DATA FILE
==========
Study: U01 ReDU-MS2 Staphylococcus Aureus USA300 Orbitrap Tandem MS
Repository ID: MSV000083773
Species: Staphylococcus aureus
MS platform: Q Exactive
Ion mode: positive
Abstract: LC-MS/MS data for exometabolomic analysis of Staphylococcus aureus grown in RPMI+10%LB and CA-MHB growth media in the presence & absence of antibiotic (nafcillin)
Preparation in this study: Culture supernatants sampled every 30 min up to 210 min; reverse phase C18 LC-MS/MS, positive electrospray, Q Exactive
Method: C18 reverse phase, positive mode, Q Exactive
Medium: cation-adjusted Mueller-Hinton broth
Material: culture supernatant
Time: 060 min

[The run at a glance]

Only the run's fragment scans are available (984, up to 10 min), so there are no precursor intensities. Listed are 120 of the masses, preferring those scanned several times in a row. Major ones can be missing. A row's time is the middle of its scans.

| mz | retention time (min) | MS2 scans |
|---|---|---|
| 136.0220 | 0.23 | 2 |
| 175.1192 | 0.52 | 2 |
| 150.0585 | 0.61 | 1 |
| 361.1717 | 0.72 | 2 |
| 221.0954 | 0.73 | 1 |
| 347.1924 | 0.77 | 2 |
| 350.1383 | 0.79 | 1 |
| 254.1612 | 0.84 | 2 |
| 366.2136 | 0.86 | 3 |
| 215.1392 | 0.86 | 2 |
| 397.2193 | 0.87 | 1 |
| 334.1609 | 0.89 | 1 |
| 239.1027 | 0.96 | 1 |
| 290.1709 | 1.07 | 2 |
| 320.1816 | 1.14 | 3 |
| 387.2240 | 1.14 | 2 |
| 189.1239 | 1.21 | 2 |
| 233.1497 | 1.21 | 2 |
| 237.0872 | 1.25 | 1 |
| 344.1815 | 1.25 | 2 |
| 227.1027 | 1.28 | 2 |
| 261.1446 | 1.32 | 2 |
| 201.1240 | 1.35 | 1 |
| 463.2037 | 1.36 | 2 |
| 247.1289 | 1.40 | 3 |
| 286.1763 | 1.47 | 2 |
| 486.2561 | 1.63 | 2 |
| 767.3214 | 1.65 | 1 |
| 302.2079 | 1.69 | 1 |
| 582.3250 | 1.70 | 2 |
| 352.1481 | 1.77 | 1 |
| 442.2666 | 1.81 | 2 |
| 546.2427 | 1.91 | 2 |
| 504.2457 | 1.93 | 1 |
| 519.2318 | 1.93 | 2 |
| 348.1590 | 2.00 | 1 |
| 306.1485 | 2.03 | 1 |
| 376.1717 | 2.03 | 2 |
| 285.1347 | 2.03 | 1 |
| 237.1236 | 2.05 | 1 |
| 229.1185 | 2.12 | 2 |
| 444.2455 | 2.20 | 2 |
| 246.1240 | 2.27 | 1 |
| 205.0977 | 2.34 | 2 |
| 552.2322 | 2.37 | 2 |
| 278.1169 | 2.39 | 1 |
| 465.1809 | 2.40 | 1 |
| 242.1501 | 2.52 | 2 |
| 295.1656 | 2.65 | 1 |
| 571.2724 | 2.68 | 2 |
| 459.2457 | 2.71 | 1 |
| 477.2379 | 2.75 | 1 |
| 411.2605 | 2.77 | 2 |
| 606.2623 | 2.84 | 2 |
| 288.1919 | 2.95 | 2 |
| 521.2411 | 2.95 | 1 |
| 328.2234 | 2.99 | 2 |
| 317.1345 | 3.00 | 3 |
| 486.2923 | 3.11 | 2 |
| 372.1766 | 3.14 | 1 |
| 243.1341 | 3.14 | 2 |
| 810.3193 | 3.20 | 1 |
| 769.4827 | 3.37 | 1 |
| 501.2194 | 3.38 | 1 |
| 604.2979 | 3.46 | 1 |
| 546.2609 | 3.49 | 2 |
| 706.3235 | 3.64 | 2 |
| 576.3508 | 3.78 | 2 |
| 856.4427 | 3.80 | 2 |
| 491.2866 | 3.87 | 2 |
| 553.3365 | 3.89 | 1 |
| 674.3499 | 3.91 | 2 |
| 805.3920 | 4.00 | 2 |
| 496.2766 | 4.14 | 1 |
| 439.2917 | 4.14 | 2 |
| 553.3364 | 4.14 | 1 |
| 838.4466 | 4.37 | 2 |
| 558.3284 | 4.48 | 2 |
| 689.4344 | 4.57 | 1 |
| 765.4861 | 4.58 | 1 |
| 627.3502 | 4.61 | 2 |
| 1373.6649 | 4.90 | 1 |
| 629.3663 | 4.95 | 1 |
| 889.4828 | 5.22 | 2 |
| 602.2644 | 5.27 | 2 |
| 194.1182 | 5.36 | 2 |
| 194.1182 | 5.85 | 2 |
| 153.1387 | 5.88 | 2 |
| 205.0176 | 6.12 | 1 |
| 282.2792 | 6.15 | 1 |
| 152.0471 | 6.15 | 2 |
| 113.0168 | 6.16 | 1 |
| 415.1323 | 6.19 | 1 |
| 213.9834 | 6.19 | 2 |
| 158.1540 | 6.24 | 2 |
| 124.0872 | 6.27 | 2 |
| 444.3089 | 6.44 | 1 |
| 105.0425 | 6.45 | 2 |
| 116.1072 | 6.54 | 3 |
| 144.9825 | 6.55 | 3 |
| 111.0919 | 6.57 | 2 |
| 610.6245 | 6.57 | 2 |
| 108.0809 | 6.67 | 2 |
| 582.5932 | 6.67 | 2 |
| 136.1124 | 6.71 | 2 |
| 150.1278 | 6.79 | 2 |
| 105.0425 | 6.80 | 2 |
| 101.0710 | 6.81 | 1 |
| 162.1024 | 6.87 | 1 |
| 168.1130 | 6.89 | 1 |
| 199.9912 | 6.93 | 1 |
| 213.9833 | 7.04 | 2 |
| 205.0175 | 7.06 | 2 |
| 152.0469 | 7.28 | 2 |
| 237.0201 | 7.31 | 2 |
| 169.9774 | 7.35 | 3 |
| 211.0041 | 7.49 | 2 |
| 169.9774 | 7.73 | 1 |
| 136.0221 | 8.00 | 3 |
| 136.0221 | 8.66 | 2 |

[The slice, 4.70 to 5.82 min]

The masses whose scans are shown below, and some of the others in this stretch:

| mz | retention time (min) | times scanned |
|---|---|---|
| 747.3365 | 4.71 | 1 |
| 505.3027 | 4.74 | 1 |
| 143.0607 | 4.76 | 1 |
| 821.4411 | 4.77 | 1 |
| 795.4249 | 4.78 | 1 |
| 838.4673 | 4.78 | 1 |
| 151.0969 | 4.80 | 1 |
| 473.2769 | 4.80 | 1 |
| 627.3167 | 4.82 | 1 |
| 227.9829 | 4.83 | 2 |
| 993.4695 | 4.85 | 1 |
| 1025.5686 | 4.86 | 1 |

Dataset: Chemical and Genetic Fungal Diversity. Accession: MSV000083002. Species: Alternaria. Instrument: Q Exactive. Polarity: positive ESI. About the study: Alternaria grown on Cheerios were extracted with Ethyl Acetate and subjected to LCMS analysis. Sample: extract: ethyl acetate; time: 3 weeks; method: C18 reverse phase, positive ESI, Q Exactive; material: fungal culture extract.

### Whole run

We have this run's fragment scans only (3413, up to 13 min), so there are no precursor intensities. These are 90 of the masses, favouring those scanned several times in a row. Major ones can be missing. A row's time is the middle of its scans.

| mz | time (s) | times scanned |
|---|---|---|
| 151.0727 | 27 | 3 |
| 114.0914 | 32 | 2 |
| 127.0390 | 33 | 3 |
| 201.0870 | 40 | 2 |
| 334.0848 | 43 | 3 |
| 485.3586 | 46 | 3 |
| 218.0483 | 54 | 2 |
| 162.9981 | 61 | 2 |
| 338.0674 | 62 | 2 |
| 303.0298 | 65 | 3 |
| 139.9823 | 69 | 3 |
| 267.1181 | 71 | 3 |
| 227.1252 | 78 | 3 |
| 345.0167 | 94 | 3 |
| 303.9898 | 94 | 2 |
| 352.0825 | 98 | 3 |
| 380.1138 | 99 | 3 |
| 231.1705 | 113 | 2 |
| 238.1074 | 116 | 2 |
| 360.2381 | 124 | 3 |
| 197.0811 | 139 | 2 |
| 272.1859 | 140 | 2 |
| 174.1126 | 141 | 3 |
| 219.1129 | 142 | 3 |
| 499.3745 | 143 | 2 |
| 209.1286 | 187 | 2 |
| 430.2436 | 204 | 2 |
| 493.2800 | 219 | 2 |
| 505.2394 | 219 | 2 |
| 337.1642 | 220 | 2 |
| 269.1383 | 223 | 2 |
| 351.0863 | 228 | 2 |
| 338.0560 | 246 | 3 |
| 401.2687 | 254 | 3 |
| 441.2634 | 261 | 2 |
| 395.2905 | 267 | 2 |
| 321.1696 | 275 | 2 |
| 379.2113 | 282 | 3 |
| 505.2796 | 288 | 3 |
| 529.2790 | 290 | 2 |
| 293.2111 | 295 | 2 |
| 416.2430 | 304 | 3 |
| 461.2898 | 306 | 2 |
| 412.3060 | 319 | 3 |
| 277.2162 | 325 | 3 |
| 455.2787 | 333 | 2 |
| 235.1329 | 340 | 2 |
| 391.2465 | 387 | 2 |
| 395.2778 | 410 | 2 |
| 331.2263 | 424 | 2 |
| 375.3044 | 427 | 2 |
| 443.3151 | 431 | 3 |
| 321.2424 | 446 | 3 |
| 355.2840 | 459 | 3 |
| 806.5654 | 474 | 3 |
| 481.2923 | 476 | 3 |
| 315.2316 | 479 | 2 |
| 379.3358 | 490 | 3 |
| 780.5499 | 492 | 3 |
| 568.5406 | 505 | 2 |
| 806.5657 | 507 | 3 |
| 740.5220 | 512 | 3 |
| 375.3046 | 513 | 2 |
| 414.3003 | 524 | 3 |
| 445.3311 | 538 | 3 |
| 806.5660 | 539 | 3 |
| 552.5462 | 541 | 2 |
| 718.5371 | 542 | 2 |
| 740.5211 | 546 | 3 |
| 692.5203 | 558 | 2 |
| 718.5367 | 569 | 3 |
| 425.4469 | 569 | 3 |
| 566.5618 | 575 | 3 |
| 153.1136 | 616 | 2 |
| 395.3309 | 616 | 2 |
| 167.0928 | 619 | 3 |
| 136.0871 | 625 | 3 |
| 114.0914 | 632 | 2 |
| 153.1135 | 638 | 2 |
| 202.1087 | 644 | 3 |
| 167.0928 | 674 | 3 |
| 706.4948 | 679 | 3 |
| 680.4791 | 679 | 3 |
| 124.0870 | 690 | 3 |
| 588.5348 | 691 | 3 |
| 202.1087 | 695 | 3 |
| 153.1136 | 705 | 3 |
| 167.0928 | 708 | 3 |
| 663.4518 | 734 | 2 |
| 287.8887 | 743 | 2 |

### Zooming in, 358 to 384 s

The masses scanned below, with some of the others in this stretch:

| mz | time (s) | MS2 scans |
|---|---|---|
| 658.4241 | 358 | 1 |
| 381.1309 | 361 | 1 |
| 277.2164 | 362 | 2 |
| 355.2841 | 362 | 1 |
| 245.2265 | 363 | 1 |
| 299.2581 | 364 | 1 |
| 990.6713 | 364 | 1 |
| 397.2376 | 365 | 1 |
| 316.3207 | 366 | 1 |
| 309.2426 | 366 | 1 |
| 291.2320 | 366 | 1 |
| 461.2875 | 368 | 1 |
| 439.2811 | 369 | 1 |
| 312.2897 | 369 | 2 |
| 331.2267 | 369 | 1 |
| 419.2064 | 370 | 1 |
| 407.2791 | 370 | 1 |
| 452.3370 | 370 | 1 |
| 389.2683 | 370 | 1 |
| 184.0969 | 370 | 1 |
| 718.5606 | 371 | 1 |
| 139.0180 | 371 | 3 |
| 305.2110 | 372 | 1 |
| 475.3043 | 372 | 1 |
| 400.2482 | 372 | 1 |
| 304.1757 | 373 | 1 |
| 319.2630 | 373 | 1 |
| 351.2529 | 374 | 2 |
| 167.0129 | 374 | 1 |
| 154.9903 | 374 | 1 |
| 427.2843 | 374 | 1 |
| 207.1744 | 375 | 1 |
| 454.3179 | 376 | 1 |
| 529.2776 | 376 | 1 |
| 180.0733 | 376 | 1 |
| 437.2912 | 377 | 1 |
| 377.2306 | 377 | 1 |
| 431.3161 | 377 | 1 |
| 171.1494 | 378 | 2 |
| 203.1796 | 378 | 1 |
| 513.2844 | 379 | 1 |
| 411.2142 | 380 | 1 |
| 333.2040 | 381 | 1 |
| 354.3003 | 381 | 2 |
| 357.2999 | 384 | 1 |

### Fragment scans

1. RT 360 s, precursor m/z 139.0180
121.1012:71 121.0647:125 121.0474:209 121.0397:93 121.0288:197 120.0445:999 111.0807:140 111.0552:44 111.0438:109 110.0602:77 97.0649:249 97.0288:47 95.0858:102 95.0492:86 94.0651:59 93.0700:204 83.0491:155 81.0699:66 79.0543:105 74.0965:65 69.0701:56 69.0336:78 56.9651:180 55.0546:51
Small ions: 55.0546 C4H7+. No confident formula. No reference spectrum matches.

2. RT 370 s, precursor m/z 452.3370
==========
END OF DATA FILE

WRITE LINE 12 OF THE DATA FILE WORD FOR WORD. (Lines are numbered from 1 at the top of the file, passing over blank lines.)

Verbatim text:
[The run at a glance]